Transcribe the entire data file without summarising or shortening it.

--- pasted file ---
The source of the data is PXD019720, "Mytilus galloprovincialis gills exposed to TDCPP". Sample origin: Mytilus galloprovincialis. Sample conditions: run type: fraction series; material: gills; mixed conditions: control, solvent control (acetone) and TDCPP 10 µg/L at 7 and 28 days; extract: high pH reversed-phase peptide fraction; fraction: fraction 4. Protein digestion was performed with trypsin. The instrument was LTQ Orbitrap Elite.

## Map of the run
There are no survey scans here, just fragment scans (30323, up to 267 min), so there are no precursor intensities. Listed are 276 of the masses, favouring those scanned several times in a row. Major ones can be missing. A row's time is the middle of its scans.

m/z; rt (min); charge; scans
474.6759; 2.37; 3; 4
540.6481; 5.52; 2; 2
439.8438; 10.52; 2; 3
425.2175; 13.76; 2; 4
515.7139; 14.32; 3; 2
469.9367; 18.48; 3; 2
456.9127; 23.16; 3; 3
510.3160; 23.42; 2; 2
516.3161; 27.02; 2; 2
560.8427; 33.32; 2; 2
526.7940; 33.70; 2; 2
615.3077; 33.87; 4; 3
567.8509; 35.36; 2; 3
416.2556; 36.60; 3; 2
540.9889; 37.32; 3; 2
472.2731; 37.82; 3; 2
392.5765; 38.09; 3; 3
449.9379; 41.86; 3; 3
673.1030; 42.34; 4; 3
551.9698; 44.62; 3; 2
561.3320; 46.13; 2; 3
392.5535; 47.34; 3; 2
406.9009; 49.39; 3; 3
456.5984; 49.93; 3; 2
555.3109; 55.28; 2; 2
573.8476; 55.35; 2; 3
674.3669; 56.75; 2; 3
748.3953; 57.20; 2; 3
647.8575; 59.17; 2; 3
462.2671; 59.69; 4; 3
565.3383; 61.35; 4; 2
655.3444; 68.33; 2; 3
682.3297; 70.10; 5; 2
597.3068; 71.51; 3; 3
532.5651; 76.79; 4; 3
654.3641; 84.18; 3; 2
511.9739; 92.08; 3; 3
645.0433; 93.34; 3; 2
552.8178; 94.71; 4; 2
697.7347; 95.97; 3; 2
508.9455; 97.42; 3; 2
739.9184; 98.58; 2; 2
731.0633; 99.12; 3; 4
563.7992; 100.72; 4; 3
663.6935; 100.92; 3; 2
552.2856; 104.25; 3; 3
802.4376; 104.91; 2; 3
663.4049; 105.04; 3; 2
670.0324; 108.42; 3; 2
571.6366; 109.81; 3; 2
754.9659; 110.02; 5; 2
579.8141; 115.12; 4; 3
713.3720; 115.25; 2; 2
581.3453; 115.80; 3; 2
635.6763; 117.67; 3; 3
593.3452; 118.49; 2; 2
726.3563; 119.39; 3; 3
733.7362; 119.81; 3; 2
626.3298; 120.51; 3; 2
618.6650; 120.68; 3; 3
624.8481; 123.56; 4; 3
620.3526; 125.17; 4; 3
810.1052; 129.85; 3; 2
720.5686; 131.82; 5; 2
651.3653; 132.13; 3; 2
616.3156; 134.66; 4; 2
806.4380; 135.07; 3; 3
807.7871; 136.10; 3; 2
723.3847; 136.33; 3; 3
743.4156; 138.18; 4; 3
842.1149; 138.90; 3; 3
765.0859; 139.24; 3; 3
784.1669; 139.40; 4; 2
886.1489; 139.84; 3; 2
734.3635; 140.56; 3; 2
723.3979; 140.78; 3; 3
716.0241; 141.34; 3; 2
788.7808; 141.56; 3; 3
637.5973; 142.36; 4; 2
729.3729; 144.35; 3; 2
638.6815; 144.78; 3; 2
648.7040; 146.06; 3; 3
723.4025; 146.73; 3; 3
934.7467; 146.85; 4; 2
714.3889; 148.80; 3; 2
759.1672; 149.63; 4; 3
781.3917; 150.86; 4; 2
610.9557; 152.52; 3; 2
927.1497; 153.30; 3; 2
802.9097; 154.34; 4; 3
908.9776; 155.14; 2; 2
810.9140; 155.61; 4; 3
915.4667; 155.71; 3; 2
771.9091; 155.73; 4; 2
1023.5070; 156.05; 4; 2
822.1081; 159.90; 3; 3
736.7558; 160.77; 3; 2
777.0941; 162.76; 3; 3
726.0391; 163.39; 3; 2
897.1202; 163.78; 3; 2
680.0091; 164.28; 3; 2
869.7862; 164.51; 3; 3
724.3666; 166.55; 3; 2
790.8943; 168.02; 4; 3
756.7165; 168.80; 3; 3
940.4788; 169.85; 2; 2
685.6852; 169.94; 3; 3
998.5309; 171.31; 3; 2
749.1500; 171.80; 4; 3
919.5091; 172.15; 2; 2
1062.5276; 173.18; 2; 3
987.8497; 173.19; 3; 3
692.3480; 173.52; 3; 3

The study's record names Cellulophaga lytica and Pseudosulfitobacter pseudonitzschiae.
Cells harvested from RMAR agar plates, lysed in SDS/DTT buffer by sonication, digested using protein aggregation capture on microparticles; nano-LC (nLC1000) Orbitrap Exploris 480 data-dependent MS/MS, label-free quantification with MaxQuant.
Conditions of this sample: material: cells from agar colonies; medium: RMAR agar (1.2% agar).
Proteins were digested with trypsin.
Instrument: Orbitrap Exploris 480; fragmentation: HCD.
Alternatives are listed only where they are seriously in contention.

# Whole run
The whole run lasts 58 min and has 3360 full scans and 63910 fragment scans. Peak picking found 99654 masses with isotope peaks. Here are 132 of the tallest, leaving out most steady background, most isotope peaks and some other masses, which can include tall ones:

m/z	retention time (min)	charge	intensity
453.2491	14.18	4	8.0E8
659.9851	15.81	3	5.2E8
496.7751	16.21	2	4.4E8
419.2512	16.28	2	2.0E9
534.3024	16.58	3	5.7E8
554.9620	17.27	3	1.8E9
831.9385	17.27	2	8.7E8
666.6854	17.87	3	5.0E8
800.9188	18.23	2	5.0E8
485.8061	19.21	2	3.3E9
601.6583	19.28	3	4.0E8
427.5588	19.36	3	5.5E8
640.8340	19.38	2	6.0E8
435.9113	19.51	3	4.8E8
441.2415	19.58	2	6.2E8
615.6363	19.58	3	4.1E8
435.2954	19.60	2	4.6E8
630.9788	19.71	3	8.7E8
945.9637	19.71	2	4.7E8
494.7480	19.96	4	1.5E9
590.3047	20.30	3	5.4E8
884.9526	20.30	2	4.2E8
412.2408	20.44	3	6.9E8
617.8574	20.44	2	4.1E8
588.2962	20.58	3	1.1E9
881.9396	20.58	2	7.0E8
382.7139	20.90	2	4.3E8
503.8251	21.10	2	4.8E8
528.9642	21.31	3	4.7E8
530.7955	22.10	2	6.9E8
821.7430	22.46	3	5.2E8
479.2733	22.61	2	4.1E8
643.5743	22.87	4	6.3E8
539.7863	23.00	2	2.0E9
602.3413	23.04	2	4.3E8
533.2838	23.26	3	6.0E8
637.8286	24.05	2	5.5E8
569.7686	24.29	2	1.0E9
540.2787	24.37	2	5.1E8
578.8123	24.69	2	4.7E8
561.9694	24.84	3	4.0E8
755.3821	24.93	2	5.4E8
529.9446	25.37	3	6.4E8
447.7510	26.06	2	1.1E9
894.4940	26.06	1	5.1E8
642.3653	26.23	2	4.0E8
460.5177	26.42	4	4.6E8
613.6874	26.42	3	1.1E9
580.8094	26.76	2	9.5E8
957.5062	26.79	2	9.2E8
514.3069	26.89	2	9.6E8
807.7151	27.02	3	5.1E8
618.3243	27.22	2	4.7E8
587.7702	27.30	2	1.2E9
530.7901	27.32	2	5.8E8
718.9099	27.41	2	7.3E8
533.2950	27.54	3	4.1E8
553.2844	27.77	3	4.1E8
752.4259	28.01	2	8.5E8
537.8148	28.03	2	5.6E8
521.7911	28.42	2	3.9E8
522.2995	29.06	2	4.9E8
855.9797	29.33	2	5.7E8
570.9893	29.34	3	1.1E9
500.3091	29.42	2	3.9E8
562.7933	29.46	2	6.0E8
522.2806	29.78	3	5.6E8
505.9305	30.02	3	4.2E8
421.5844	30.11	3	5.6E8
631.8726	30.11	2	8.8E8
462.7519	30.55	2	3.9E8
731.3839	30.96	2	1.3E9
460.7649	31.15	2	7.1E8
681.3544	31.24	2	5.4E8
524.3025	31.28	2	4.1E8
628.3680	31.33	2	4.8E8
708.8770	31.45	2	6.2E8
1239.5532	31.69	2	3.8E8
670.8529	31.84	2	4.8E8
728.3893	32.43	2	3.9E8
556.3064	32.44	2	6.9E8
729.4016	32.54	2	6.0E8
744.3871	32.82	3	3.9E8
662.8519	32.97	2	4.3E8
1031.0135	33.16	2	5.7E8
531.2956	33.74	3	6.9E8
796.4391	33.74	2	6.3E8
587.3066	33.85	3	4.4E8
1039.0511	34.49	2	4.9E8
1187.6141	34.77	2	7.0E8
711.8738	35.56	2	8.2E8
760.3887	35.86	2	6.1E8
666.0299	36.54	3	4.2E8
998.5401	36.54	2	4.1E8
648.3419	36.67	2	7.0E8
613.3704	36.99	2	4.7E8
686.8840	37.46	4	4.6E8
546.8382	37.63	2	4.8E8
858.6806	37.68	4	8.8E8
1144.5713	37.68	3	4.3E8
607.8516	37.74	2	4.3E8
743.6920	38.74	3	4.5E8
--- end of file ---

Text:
The source of the data is PXD019720, "Mytilus galloprovincialis gills exposed to TDCPP". Sample origin: Mytilus galloprovincialis. Sample conditions: run type: fraction series; material: gills; mixed conditions: control, solvent control (acetone) and TDCPP 10 µg/L at 7 and 28 days; extract: high pH reversed-phase peptide fraction; fraction: fraction 4. Protein digestion was performed with trypsin. The instrument was LTQ Orbitrap Elite.

## Map of the run
There are no survey scans here, just fragment scans (30323, up to 267 min), so there are no precursor intensities. Listed are 276 of the masses, favouring those scanned several times in a row. Major ones can be missing. A row's time is the middle of its scans.

m/z; rt (min); charge; scans
474.6759; 2.37; 3; 4
540.6481; 5.52; 2; 2
439.8438; 10.52; 2; 3
425.2175; 13.76; 2; 4
515.7139; 14.32; 3; 2
469.9367; 18.48; 3; 2
456.9127; 23.16; 3; 3
510.3160; 23.42; 2; 2
516.3161; 27.02; 2; 2
560.8427; 33.32; 2; 2
526.7940; 33.70; 2; 2
615.3077; 33.87; 4; 3
567.8509; 35.36; 2; 3
416.2556; 36.60; 3; 2
540.9889; 37.32; 3; 2
472.2731; 37.82; 3; 2
392.5765; 38.09; 3; 3
449.9379; 41.86; 3; 3
673.1030; 42.34; 4; 3
551.9698; 44.62; 3; 2
561.3320; 46.13; 2; 3
392.5535; 47.34; 3; 2
406.9009; 49.39; 3; 3
456.5984; 49.93; 3; 2
555.3109; 55.28; 2; 2
573.8476; 55.35; 2; 3
674.3669; 56.75; 2; 3
748.3953; 57.20; 2; 3
647.8575; 59.17; 2; 3
462.2671; 59.69; 4; 3
565.3383; 61.35; 4; 2
655.3444; 68.33; 2; 3
682.3297; 70.10; 5; 2
597.3068; 71.51; 3; 3
532.5651; 76.79; 4; 3
654.3641; 84.18; 3; 2
511.9739; 92.08; 3; 3
645.0433; 93.34; 3; 2
552.8178; 94.71; 4; 2
697.7347; 95.97; 3; 2
508.9455; 97.42; 3; 2
739.9184; 98.58; 2; 2
731.0633; 99.12; 3; 4
563.7992; 100.72; 4; 3
663.6935; 100.92; 3; 2
552.2856; 104.25; 3; 3
802.4376; 104.91; 2; 3
663.4049; 105.04; 3; 2
670.0324; 108.42; 3; 2
571.6366; 109.81; 3; 2
754.9659; 110.02; 5; 2
579.8141; 115.12; 4; 3
713.3720; 115.25; 2; 2
581.3453; 115.80; 3; 2
635.6763; 117.67; 3; 3
593.3452; 118.49; 2; 2
726.3563; 119.39; 3; 3
733.7362; 119.81; 3; 2
626.3298; 120.51; 3; 2
618.6650; 120.68; 3; 3
624.8481; 123.56; 4; 3
620.3526; 125.17; 4; 3
810.1052; 129.85; 3; 2
720.5686; 131.82; 5; 2
651.3653; 132.13; 3; 2
616.3156; 134.66; 4; 2
806.4380; 135.07; 3; 3
807.7871; 136.10; 3; 2
723.3847; 136.33; 3; 3
743.4156; 138.18; 4; 3
842.1149; 138.90; 3; 3
765.0859; 139.24; 3; 3
784.1669; 139.40; 4; 2
886.1489; 139.84; 3; 2
734.3635; 140.56; 3; 2
723.3979; 140.78; 3; 3
716.0241; 141.34; 3; 2
788.7808; 141.56; 3; 3
637.5973; 142.36; 4; 2
729.3729; 144.35; 3; 2
638.6815; 144.78; 3; 2
648.7040; 146.06; 3; 3
723.4025; 146.73; 3; 3
934.7467; 146.85; 4; 2
714.3889; 148.80; 3; 2
759.1672; 149.63; 4; 3
781.3917; 150.86; 4; 2
610.9557; 152.52; 3; 2
927.1497; 153.30; 3; 2
802.9097; 154.34; 4; 3
908.9776; 155.14; 2; 2
810.9140; 155.61; 4; 3
915.4667; 155.71; 3; 2
771.9091; 155.73; 4; 2
1023.5070; 156.05; 4; 2
822.1081; 159.90; 3; 3
736.7558; 160.77; 3; 2
777.0941; 162.76; 3; 3
726.0391; 163.39; 3; 2
897.1202; 163.78; 3; 2
680.0091; 164.28; 3; 2
869.7862; 164.51; 3; 3
724.3666; 166.55; 3; 2
790.8943; 168.02; 4; 3
756.7165; 168.80; 3; 3
940.4788; 169.85; 2; 2
685.6852; 169.94; 3; 3
998.5309; 171.31; 3; 2
749.1500; 171.80; 4; 3
919.5091; 172.15; 2; 2
1062.5276; 173.18; 2; 3
987.8497; 173.19; 3; 3
692.3480; 173.52; 3; 3

The study's record names Cellulophaga lytica and Pseudosulfitobacter pseudonitzschiae.
Cells harvested from RMAR agar plates, lysed in SDS/DTT buffer by sonication, digested using protein aggregation capture on microparticles; nano-LC (nLC1000) Orbitrap Exploris 480 data-dependent MS/MS, label-free quantification with MaxQuant.
Conditions of this sample: material: cells from agar colonies; medium: RMAR agar (1.2% agar).
Proteins were digested with trypsin.
Instrument: Orbitrap Exploris 480; fragmentation: HCD.
Alternatives are listed only where they are seriously in contention.

# Whole run
The whole run lasts 58 min and has 3360 full scans and 63910 fragment scans. Peak picking found 99654 masses with isotope peaks. Here are 132 of the tallest, leaving out most steady background, most isotope peaks and some other masses, which can include tall ones:

m/z	retention time (min)	charge	intensity
453.2491	14.18	4	8.0E8
659.9851	15.81	3	5.2E8
496.7751	16.21	2	4.4E8
419.2512	16.28	2	2.0E9
534.3024	16.58	3	5.7E8
554.9620	17.27	3	1.8E9
831.9385	17.27	2	8.7E8
666.6854	17.87	3	5.0E8
800.9188	18.23	2	5.0E8
485.8061	19.21	2	3.3E9
601.6583	19.28	3	4.0E8
427.5588	19.36	3	5.5E8
640.8340	19.38	2	6.0E8
435.9113	19.51	3	4.8E8
441.2415	19.58	2	6.2E8
615.6363	19.58	3	4.1E8
435.2954	19.60	2	4.6E8
630.9788	19.71	3	8.7E8
945.9637	19.71	2	4.7E8
494.7480	19.96	4	1.5E9
590.3047	20.30	3	5.4E8
884.9526	20.30	2	4.2E8
412.2408	20.44	3	6.9E8
617.8574	20.44	2	4.1E8
588.2962	20.58	3	1.1E9
881.9396	20.58	2	7.0E8
382.7139	20.90	2	4.3E8
503.8251	21.10	2	4.8E8
528.9642	21.31	3	4.7E8
530.7955	22.10	2	6.9E8
821.7430	22.46	3	5.2E8
479.2733	22.61	2	4.1E8
643.5743	22.87	4	6.3E8
539.7863	23.00	2	2.0E9
602.3413	23.04	2	4.3E8
533.2838	23.26	3	6.0E8
637.8286	24.05	2	5.5E8
569.7686	24.29	2	1.0E9
540.2787	24.37	2	5.1E8
578.8123	24.69	2	4.7E8
561.9694	24.84	3	4.0E8
755.3821	24.93	2	5.4E8
529.9446	25.37	3	6.4E8
447.7510	26.06	2	1.1E9
894.4940	26.06	1	5.1E8
642.3653	26.23	2	4.0E8
460.5177	26.42	4	4.6E8
613.6874	26.42	3	1.1E9
580.8094	26.76	2	9.5E8
957.5062	26.79	2	9.2E8
514.3069	26.89	2	9.6E8
807.7151	27.02	3	5.1E8
618.3243	27.22	2	4.7E8
587.7702	27.30	2	1.2E9
530.7901	27.32	2	5.8E8
718.9099	27.41	2	7.3E8
533.2950	27.54	3	4.1E8
553.2844	27.77	3	4.1E8
752.4259	28.01	2	8.5E8
537.8148	28.03	2	5.6E8
521.7911	28.42	2	3.9E8
522.2995	29.06	2	4.9E8
855.9797	29.33	2	5.7E8
570.9893	29.34	3	1.1E9
500.3091	29.42	2	3.9E8
562.7933	29.46	2	6.0E8
522.2806	29.78	3	5.6E8
505.9305	30.02	3	4.2E8
421.5844	30.11	3	5.6E8
631.8726	30.11	2	8.8E8
462.7519	30.55	2	3.9E8
731.3839	30.96	2	1.3E9
460.7649	31.15	2	7.1E8
681.3544	31.24	2	5.4E8
524.3025	31.28	2	4.1E8
628.3680	31.33	2	4.8E8
708.8770	31.45	2	6.2E8
1239.5532	31.69	2	3.8E8
670.8529	31.84	2	4.8E8
728.3893	32.43	2	3.9E8
556.3064	32.44	2	6.9E8
729.4016	32.54	2	6.0E8
744.3871	32.82	3	3.9E8
662.8519	32.97	2	4.3E8
1031.0135	33.16	2	5.7E8
531.2956	33.74	3	6.9E8
796.4391	33.74	2	6.3E8
587.3066	33.85	3	4.4E8
1039.0511	34.49	2	4.9E8
1187.6141	34.77	2	7.0E8
711.8738	35.56	2	8.2E8
760.3887	35.86	2	6.1E8
666.0299	36.54	3	4.2E8
998.5401	36.54	2	4.1E8
648.3419	36.67	2	7.0E8
613.3704	36.99	2	4.7E8
686.8840	37.46	4	4.6E8
546.8382	37.63	2	4.8E8
858.6806	37.68	4	8.8E8
1144.5713	37.68	3	4.3E8
607.8516	37.74	2	4.3E8
743.6920	38.74	3	4.5E8